University sports cancelled for Fall 2020 due to coronavirus
Early this afternoon, the university announced that all fall sports are suspended due to concerns surrounding coronavirus.
Any student-athletes who choose not to participate in the 2020-2021 academic year will not have any scholarships revoked, and they will remain in good standing with their team for this academic year. The university will also continue with voluntary workout participation that is currently taking place.
The Colonial Athletic Association’s conference also has not made a collective decision on sports outside of football, but several other institutions already suspended their seasons as well including Towson, Stony Brook, and Hofstra. James Madison University is attempting to rebuild their football schedule despite the CAA’s cancellation of the season.
A decision has not yet been made regarding eligibility for seniors who will graduate before a season is able to start. In the spring, the National Collegiate Athletic Association granted an extra year of eligibility to all student-athletes in spring sports whose seasons were cancelled because of the coronavirus pandemic.
Head Football Coach Danny Rocco said he will be pulling back on recruitment “because of the uncertainty of the landscape moving forward.”
“You don’t want to get into a situation where you are out of scholarships and overpopulated because you have returners coming back in a given year that you thought may have departed and then incoming guys when you weren’t expecting some of those 5th year guys to come back,” Rocco said.
For now, the university has its hopes set on a spring football season, according to Athletic Director Chrissi Rawak.
“I think we’re prepared to start [a spring conference schedule] next week,” Rawak said in a media Zoom conference.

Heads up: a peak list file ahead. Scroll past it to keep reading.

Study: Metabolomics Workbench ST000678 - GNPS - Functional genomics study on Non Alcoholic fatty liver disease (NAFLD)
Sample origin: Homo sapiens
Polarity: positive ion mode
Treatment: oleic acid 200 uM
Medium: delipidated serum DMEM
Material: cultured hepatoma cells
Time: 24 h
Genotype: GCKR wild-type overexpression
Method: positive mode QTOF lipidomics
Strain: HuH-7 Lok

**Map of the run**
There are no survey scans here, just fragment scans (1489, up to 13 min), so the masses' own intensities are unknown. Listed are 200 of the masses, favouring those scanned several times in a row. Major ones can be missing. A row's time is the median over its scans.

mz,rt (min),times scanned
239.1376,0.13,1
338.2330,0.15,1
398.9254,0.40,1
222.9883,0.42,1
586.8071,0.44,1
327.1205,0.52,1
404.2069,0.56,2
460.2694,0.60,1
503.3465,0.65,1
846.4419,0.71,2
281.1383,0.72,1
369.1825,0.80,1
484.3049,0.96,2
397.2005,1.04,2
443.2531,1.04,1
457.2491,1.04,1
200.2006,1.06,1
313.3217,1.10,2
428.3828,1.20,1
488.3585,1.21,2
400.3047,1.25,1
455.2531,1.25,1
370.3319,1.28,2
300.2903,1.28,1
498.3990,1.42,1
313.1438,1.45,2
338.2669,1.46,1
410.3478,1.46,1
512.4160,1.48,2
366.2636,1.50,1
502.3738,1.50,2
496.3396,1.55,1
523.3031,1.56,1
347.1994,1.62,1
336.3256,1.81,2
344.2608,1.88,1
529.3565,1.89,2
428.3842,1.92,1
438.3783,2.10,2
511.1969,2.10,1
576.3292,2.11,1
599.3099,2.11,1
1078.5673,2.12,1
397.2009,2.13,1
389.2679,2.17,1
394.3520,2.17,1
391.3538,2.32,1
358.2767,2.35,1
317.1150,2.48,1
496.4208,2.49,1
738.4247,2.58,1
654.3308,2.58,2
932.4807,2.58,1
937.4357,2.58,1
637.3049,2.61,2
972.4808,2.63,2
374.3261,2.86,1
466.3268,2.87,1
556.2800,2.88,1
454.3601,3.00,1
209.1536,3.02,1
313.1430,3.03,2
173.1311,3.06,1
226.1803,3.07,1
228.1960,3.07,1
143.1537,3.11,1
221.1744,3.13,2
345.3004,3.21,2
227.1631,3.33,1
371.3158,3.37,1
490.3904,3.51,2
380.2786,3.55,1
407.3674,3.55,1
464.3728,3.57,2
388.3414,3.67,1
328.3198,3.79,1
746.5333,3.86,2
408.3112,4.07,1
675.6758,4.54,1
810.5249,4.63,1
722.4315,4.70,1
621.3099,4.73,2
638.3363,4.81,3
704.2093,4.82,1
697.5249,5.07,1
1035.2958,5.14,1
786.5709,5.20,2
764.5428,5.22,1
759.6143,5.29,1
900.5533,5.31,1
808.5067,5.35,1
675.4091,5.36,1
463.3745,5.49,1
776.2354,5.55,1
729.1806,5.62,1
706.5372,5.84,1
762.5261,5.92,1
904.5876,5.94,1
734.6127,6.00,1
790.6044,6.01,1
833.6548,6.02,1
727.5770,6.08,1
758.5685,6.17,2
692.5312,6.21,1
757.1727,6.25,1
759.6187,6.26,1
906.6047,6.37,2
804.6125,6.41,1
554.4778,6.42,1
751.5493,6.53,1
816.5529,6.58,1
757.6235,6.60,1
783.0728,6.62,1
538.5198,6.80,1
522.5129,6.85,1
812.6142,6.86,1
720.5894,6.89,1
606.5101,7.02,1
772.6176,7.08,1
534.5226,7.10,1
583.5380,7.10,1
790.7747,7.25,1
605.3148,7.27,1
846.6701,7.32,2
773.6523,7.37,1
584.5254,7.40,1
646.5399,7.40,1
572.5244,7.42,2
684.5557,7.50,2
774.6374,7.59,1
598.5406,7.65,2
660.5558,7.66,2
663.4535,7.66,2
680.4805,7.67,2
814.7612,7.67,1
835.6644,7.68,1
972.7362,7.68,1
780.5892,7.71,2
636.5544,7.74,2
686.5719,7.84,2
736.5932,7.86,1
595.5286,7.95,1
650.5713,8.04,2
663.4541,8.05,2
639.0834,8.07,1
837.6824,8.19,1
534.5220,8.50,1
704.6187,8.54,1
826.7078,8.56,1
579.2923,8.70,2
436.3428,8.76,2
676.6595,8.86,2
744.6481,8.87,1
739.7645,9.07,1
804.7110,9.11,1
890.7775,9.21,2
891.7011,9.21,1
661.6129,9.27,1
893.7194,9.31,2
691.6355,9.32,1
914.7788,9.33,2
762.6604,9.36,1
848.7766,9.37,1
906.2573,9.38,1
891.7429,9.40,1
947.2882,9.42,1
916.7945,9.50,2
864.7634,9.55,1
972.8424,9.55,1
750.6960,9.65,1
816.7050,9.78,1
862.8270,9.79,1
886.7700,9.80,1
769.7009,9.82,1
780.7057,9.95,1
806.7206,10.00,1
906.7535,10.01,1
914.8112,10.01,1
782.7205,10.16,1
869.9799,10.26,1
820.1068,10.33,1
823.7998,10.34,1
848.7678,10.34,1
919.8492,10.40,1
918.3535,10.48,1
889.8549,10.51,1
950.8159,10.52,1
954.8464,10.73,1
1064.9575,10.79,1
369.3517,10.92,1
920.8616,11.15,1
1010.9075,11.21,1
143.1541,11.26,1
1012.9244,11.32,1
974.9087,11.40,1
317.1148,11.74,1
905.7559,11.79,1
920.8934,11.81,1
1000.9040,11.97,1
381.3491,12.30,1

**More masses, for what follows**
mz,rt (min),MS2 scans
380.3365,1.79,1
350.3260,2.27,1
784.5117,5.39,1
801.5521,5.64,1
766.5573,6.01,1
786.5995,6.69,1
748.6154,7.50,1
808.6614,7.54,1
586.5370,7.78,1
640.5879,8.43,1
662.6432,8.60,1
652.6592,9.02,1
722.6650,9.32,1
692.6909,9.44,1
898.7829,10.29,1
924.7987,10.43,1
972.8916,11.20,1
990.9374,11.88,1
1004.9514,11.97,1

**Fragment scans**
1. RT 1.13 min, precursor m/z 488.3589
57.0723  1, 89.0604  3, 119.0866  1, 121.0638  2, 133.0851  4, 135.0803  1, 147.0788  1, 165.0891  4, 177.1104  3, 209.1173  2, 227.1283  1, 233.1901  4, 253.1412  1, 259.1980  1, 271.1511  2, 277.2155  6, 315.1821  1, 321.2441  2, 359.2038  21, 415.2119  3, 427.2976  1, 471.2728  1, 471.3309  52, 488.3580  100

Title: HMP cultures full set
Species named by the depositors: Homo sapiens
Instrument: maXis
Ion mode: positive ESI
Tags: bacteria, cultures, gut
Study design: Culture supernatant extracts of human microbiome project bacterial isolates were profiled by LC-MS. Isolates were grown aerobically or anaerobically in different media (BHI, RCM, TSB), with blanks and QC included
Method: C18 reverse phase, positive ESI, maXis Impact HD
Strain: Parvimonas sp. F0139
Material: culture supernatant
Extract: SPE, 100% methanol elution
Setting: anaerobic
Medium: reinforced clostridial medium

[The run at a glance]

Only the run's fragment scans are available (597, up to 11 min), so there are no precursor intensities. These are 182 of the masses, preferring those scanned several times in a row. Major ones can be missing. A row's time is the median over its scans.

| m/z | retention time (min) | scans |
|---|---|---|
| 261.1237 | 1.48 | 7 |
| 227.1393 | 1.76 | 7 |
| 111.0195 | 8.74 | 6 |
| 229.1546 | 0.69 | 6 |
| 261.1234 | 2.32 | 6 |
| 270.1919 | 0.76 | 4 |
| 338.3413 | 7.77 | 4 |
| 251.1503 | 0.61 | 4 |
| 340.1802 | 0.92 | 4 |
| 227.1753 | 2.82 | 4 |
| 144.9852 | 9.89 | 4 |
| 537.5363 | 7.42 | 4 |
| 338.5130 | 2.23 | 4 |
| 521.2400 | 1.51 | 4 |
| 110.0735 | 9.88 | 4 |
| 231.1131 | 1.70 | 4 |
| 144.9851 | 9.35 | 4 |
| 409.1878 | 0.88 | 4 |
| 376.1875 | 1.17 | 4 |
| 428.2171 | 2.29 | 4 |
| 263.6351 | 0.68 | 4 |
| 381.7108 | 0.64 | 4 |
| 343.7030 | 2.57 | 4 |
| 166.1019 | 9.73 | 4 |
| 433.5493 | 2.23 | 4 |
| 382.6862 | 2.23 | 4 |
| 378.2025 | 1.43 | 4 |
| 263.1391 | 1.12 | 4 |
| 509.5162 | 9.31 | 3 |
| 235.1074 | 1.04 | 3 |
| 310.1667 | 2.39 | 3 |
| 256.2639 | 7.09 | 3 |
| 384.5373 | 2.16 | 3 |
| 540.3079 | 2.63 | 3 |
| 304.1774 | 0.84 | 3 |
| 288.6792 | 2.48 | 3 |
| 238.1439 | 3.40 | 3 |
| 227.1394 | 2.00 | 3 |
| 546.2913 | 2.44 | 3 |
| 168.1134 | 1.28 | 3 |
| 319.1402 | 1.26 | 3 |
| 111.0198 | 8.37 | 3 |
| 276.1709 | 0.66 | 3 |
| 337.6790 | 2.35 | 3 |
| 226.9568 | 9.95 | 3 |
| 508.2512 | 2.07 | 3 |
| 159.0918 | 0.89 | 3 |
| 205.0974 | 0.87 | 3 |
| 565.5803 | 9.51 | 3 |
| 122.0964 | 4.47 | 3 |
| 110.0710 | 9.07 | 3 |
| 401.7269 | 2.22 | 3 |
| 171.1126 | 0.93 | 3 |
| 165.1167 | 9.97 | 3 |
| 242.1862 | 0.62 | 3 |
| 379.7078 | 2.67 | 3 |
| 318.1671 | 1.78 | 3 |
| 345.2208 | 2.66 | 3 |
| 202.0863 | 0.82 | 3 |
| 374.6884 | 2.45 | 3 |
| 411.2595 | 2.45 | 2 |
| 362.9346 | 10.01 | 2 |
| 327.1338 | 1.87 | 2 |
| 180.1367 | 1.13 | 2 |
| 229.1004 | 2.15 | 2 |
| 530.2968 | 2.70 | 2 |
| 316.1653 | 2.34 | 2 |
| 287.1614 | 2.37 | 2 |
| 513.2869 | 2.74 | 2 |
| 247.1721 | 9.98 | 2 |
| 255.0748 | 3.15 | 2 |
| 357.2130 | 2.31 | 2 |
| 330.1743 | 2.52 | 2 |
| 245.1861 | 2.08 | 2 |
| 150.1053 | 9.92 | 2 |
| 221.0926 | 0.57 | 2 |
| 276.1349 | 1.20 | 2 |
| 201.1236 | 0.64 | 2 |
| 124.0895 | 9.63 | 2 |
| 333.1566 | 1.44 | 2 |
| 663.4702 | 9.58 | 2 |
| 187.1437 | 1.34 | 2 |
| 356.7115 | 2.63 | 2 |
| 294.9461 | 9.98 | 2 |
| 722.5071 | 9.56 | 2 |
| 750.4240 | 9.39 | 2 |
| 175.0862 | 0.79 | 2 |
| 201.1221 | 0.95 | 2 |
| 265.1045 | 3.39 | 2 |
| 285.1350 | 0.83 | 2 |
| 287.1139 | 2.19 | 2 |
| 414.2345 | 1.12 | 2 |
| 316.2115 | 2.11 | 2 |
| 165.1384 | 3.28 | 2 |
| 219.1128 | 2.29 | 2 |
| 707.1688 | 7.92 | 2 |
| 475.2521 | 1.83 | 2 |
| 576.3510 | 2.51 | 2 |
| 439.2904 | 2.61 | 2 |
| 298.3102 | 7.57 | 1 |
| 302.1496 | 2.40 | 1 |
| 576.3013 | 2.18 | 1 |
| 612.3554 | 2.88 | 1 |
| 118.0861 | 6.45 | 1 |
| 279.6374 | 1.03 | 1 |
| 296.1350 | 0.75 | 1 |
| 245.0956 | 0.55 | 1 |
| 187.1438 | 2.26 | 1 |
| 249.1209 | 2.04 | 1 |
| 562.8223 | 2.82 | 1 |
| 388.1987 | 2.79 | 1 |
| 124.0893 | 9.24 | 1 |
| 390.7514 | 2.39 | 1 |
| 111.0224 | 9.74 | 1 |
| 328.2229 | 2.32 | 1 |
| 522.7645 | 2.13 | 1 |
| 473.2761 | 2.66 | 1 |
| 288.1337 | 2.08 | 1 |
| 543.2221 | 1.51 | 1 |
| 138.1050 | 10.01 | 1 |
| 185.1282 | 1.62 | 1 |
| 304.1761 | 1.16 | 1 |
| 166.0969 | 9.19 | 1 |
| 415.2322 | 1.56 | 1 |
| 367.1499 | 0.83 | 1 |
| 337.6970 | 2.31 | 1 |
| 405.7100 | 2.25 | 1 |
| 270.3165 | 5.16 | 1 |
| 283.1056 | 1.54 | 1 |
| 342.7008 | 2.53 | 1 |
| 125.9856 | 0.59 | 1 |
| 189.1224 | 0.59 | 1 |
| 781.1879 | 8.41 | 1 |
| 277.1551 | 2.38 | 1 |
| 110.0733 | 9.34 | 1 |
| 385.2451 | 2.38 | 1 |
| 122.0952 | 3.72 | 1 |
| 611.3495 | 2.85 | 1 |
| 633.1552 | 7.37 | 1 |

Football student-athlete Nolan Henderson said the team is ready to get back on the field regardless of the season.
“We don’t care if it’s in the winter — it could be negative 10 degrees — we just want to get back on the field and play,” Henderson said.
Rocco said their staff and team are in full support of the university’s decision.
“It hurts, it’s painful and it’s emotional, but as you take a step back, it is clearly the right thing to do,” Rocco said.
Football student-athlete Kedrick Whitehead said the ups and downs of the last few months have been difficult, but the team is managing to keep in shape together.
“As Delaware football players, we face adversity all the time so it’s nothing new,” Whitehead said. “A lot of the guys’ situations are different. Some guys had access to weights, and some guys didn’t have that access.”
Whitehead said the team came up with a Snapchat group message, where they send videos to each other daily with workout challenges.
“Nobody knows what’s happening and nobody knows what’s going to happen, but there’s not much that we can do to control that,” Whitehead said. “We can only control ourselves getting better each and every day, and I feel like as a program if all of us get better daily, by the time this is all said and done we’ll come back ten times stronger, ten times faster and ten times more aware.”